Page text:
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The 5 Women Who Made Automotive History

Miscellaneous | Entertainment, PMC Auto History

By PMC Blog Staff | 3/8/18 10:29 AM | 0 minutes to read

Celebrating Women in Automotive History

 

Women's History Month has officially kicked off and Protect My Car wants to celebrate the many accomplishments that women have given to the automobile world. When it comes to the auto industry, people generally think of the names Henry Ford, Horace Dodge, and Elon Musk; however, throughout history, women have created, provided and accomplished just as many amazing and innovative feats to the automobile industry. Here are some of the amazing women who shaped the auto world into what we know today.

Florance Lawrance

1: Florence Lawrence - Turn Signal and Brake Lights

 It may be hard to imagine a time when brake lights and turn signals were nonexistent. They are arguably two of the most important lights on any automobile. Silent film star, Florence Lawrence, invented these two contraptions shortly after buying her first car in 1913. Florence created the "Auto Signaling Arm"; a device which, upon activation, would raise or lower an arm attached to a sign that indicated the direction of an upcoming turn. This device would also show a "stop" sign when braking. Unfortunately, Florence did not obtain any patents for any of her ideas and therefore received no credit or compensation when the auto industry began implementing her inventions as a standard feature in automobiles. In 1915, Lawrence quit her successful acting career and withdrew from the public eye altogether. It was later discovered that Lawrence had developed a bone-marrow disease and she later passed away in 1938.

Mary Anderson

 2: Mary Anderson - Windshield Wipers

 Mary Anderson was taking a trip to New York when she noticed the drivers having to stop and clear the snow and rain from their windows. This was when inspiration struck her. Mary Anderson invented the windshield wipers by using a swinging arm with a rubber blade that could be operated manually from inside the car. The device has become mechanized, but the concept remains relatively unchanged. Windshield wipers became standard in all automobiles in 1916.

Bertha Benz

3: Bertha Benz - Brake Pads and First Road Trip

The name Benz might sound a little familiar. That's because Bertha Benz was the wife of famed German engineer Karl Benz. Karl was the inventor of the Motorwagen, the world's first production automobile in 1888. Bertha Benz was the first person to complete the world's first long-distance road trip. Bertha loaded up her Motorwagen with her two sons and traveled sixty-six miles to visit her mother. This trip helped garner much attention to the Motorwagen, and its traveling capabilities, and helped boost the sales of the struggling vehicle. During her famous road trip, Bertha noticed the brakes were not responding as well as she would like. After speaking with a blacksmith, she created "brake linings" which eventually evolved into what we know today as brake pads. Today, you can retrace the trip Bertha took with her sons. In 2008, Germany unveiled the Bertha Benz Memorial Route - marking the historic journey. The route takes drivers from Mannheim to Pforzheim and back.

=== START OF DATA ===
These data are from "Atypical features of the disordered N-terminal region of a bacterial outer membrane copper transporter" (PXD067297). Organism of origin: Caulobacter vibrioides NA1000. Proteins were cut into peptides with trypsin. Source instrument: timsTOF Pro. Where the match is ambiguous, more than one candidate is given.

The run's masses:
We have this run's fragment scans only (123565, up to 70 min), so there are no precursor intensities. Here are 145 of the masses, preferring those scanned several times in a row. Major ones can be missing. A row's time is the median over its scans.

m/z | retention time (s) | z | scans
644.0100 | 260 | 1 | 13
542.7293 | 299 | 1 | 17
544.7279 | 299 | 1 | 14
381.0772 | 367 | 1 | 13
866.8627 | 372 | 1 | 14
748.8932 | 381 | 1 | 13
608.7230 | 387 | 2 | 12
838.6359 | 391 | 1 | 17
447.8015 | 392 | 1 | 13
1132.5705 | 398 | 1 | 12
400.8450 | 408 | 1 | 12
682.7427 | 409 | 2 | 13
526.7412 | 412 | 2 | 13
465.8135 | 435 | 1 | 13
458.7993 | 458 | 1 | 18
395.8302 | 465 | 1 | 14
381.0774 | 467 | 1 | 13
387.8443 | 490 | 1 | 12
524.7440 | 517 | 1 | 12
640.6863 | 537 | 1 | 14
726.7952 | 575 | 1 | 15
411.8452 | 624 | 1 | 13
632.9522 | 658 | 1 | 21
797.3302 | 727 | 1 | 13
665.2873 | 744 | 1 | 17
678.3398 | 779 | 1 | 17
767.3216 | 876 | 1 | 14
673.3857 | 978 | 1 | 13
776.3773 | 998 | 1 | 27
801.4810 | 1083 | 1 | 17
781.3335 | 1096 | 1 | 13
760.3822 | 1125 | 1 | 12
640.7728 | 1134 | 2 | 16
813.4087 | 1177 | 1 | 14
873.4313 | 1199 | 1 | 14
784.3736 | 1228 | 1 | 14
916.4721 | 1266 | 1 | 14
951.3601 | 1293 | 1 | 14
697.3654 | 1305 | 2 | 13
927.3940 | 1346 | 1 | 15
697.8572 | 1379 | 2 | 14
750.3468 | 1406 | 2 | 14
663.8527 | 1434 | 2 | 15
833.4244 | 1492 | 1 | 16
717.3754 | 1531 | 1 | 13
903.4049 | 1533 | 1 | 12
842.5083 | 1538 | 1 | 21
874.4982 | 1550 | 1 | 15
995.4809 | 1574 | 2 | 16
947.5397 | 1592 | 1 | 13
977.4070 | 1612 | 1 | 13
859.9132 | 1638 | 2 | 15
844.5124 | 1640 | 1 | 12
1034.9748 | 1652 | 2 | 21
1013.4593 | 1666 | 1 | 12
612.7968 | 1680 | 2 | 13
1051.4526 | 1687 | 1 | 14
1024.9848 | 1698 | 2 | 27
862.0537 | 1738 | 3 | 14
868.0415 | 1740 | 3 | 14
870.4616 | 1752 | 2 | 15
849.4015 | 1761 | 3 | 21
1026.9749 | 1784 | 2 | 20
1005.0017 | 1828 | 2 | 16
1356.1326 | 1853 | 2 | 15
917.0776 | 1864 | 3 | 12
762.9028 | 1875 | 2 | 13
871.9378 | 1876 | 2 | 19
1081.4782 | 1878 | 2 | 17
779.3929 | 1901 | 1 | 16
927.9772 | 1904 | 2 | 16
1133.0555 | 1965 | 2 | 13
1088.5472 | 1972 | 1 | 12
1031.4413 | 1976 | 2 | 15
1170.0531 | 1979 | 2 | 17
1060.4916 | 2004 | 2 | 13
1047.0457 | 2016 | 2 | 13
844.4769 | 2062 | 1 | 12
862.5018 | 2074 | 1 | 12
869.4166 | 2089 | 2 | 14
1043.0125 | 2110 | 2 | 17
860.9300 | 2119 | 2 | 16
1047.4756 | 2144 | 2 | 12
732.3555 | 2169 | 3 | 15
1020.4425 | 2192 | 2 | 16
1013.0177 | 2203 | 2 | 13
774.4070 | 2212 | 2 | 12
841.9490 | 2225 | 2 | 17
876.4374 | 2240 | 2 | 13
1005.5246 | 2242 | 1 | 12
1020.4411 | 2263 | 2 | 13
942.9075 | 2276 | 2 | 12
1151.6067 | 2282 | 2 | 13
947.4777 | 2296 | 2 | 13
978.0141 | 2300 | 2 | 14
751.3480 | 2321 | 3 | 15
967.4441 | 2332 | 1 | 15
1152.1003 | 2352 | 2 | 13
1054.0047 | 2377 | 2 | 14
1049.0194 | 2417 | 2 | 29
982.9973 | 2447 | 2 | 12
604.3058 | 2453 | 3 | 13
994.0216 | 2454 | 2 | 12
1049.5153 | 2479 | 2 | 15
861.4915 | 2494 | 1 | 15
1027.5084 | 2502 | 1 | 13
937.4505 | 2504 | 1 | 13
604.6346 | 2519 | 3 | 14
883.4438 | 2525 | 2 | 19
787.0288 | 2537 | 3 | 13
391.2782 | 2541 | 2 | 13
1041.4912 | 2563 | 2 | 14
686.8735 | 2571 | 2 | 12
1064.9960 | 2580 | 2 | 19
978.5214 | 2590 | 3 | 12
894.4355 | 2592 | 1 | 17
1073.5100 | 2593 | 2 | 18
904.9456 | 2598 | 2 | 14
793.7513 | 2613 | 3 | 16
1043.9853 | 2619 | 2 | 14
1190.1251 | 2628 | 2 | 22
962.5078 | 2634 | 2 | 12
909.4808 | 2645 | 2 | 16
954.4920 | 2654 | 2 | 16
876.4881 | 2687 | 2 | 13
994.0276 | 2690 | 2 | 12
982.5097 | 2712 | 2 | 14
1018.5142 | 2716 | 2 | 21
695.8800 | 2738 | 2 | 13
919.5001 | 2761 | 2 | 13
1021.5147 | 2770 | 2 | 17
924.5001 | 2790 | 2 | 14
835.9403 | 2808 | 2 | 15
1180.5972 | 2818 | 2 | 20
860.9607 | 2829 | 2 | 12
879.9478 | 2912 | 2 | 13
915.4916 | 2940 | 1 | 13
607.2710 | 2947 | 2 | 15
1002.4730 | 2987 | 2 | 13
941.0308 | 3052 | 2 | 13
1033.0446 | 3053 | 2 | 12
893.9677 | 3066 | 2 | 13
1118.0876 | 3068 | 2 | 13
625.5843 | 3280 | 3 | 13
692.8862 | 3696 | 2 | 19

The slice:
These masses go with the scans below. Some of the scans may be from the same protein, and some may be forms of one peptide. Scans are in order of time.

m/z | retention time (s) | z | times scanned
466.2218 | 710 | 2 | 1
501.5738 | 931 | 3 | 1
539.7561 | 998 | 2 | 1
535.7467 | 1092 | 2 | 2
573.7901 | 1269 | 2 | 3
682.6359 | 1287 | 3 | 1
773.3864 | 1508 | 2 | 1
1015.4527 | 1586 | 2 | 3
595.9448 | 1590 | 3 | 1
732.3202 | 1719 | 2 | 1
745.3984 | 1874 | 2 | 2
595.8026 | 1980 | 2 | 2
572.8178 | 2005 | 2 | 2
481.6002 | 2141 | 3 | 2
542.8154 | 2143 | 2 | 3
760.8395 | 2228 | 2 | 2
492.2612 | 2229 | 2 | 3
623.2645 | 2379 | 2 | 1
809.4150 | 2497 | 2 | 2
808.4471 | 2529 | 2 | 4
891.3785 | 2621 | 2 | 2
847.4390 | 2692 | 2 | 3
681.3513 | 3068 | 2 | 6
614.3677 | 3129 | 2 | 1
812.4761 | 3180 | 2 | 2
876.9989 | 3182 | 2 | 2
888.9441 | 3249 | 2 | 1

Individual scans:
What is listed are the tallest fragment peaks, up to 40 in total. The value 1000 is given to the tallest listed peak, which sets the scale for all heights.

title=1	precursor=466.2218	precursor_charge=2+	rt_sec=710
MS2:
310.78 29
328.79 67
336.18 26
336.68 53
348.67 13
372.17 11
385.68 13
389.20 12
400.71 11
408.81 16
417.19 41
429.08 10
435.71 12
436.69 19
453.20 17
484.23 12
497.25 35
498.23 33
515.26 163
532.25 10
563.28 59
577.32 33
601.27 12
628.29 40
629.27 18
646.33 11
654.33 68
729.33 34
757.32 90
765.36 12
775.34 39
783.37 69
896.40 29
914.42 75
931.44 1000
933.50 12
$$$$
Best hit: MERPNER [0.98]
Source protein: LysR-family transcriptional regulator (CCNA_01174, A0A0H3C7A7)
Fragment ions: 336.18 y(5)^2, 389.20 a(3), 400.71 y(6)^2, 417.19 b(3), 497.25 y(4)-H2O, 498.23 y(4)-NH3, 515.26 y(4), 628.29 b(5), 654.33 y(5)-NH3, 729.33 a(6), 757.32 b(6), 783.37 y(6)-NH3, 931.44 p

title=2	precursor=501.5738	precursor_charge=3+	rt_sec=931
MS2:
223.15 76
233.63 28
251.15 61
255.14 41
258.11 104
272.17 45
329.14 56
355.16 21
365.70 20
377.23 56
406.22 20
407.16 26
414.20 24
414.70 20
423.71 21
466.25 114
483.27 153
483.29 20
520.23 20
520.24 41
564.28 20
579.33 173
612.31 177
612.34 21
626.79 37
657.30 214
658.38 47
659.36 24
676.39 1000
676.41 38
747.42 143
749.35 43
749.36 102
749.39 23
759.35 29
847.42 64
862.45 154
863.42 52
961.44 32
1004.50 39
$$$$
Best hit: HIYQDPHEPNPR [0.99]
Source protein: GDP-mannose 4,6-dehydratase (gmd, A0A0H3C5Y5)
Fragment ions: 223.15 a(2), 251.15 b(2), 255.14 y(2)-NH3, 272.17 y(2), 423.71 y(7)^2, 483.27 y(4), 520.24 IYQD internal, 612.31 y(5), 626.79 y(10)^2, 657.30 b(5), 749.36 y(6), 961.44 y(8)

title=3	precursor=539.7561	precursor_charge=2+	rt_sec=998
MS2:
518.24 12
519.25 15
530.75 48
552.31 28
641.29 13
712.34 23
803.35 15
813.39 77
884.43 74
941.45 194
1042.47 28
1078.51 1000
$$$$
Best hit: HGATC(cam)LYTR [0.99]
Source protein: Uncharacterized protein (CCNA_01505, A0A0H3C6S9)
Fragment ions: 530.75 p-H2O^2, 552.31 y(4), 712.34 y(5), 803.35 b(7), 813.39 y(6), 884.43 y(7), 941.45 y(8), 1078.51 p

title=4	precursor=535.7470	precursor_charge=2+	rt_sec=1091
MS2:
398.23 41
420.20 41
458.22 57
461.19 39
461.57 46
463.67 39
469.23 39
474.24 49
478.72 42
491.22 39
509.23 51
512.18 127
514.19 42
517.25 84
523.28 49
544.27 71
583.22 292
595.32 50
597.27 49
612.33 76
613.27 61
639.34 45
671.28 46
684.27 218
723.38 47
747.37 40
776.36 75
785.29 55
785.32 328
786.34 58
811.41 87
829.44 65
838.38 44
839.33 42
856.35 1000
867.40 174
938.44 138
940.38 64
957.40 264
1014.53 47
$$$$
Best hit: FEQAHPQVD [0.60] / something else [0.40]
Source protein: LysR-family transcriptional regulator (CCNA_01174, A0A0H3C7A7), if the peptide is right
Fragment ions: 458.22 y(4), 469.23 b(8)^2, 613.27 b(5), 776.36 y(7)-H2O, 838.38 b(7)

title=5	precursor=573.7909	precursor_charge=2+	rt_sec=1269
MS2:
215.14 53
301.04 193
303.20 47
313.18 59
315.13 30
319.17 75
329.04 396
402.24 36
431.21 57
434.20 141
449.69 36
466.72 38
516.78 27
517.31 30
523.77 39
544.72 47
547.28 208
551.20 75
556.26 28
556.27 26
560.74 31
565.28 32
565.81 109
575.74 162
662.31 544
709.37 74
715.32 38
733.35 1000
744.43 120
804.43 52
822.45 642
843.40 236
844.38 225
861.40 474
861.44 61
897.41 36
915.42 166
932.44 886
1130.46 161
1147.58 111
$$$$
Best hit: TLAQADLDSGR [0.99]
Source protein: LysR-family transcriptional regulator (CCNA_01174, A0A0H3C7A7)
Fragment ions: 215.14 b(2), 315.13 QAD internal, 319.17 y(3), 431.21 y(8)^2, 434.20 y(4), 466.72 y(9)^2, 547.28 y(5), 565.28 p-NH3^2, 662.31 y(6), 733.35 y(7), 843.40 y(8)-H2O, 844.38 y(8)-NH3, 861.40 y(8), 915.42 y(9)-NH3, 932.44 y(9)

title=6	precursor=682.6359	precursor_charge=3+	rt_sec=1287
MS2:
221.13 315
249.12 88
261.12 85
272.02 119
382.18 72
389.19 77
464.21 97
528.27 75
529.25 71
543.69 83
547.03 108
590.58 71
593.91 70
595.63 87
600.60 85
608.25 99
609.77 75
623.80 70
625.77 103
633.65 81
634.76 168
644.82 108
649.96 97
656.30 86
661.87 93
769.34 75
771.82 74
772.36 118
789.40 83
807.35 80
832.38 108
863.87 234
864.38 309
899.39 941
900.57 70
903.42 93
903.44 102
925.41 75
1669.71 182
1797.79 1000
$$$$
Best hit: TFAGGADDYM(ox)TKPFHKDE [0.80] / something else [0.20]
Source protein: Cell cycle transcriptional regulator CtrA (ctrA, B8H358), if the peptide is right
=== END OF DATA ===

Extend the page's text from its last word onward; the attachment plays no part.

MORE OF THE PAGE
Helene Rother

4: Helen Rother - Automobile Design

Helen Rother is the first female automotive designer. As a young woman in France, Rother designed jewelry. This was until the Second World War led her and her young daughter to live in a North African refugee camp. In 1941, she arrived in New York where she became an illustrator for Marvel Comics. Helen traveled to Detroit after seeing a job listing for a designer at General Motors. She got the job and worked for GM for four years, where she was extremely successful. However, her success and accomplishments were downplayed, and, because of this, she left GM and began to work for Nash Motors (now known as Chrysler). From 1948 to 1956, her designs established Nash interiors as modern and stylish. Nash interiors were dubbed the best in American automotive luxury. Rother's designs would earn her an invitation to speak at the 1951 Society of Automotive Engineers Conference. She was the first woman to ever do so.

Hedy Lamarr

5: Hedy Lamarr - GPS

Hollywood actress Hedy LaMarr is best known for her Oscar-nominated films Algiers and Samson and Delilah. A lesser known fact about the starlet is that she co-patented a device for frequency-hopping technology in 1941. The technology would set the foundation for today's mobile phones, Wi-Fi, Bluetooth, and of course GPS. The patent, filed with co-inventor George Antheil, was designed for radio communications to hop from one frequency to another. This enabled Allied torpedoes to be undetectable by the Nazis. Unfortunately, LaMarr never received any money for her invention.

Car Ladies

These women, and many more have shaped and influenced the automobiles industry in countless ways. Many of these achievements were just recently uncovered. It's crazy to think of how many of these inventions are now considered standard in every automobile.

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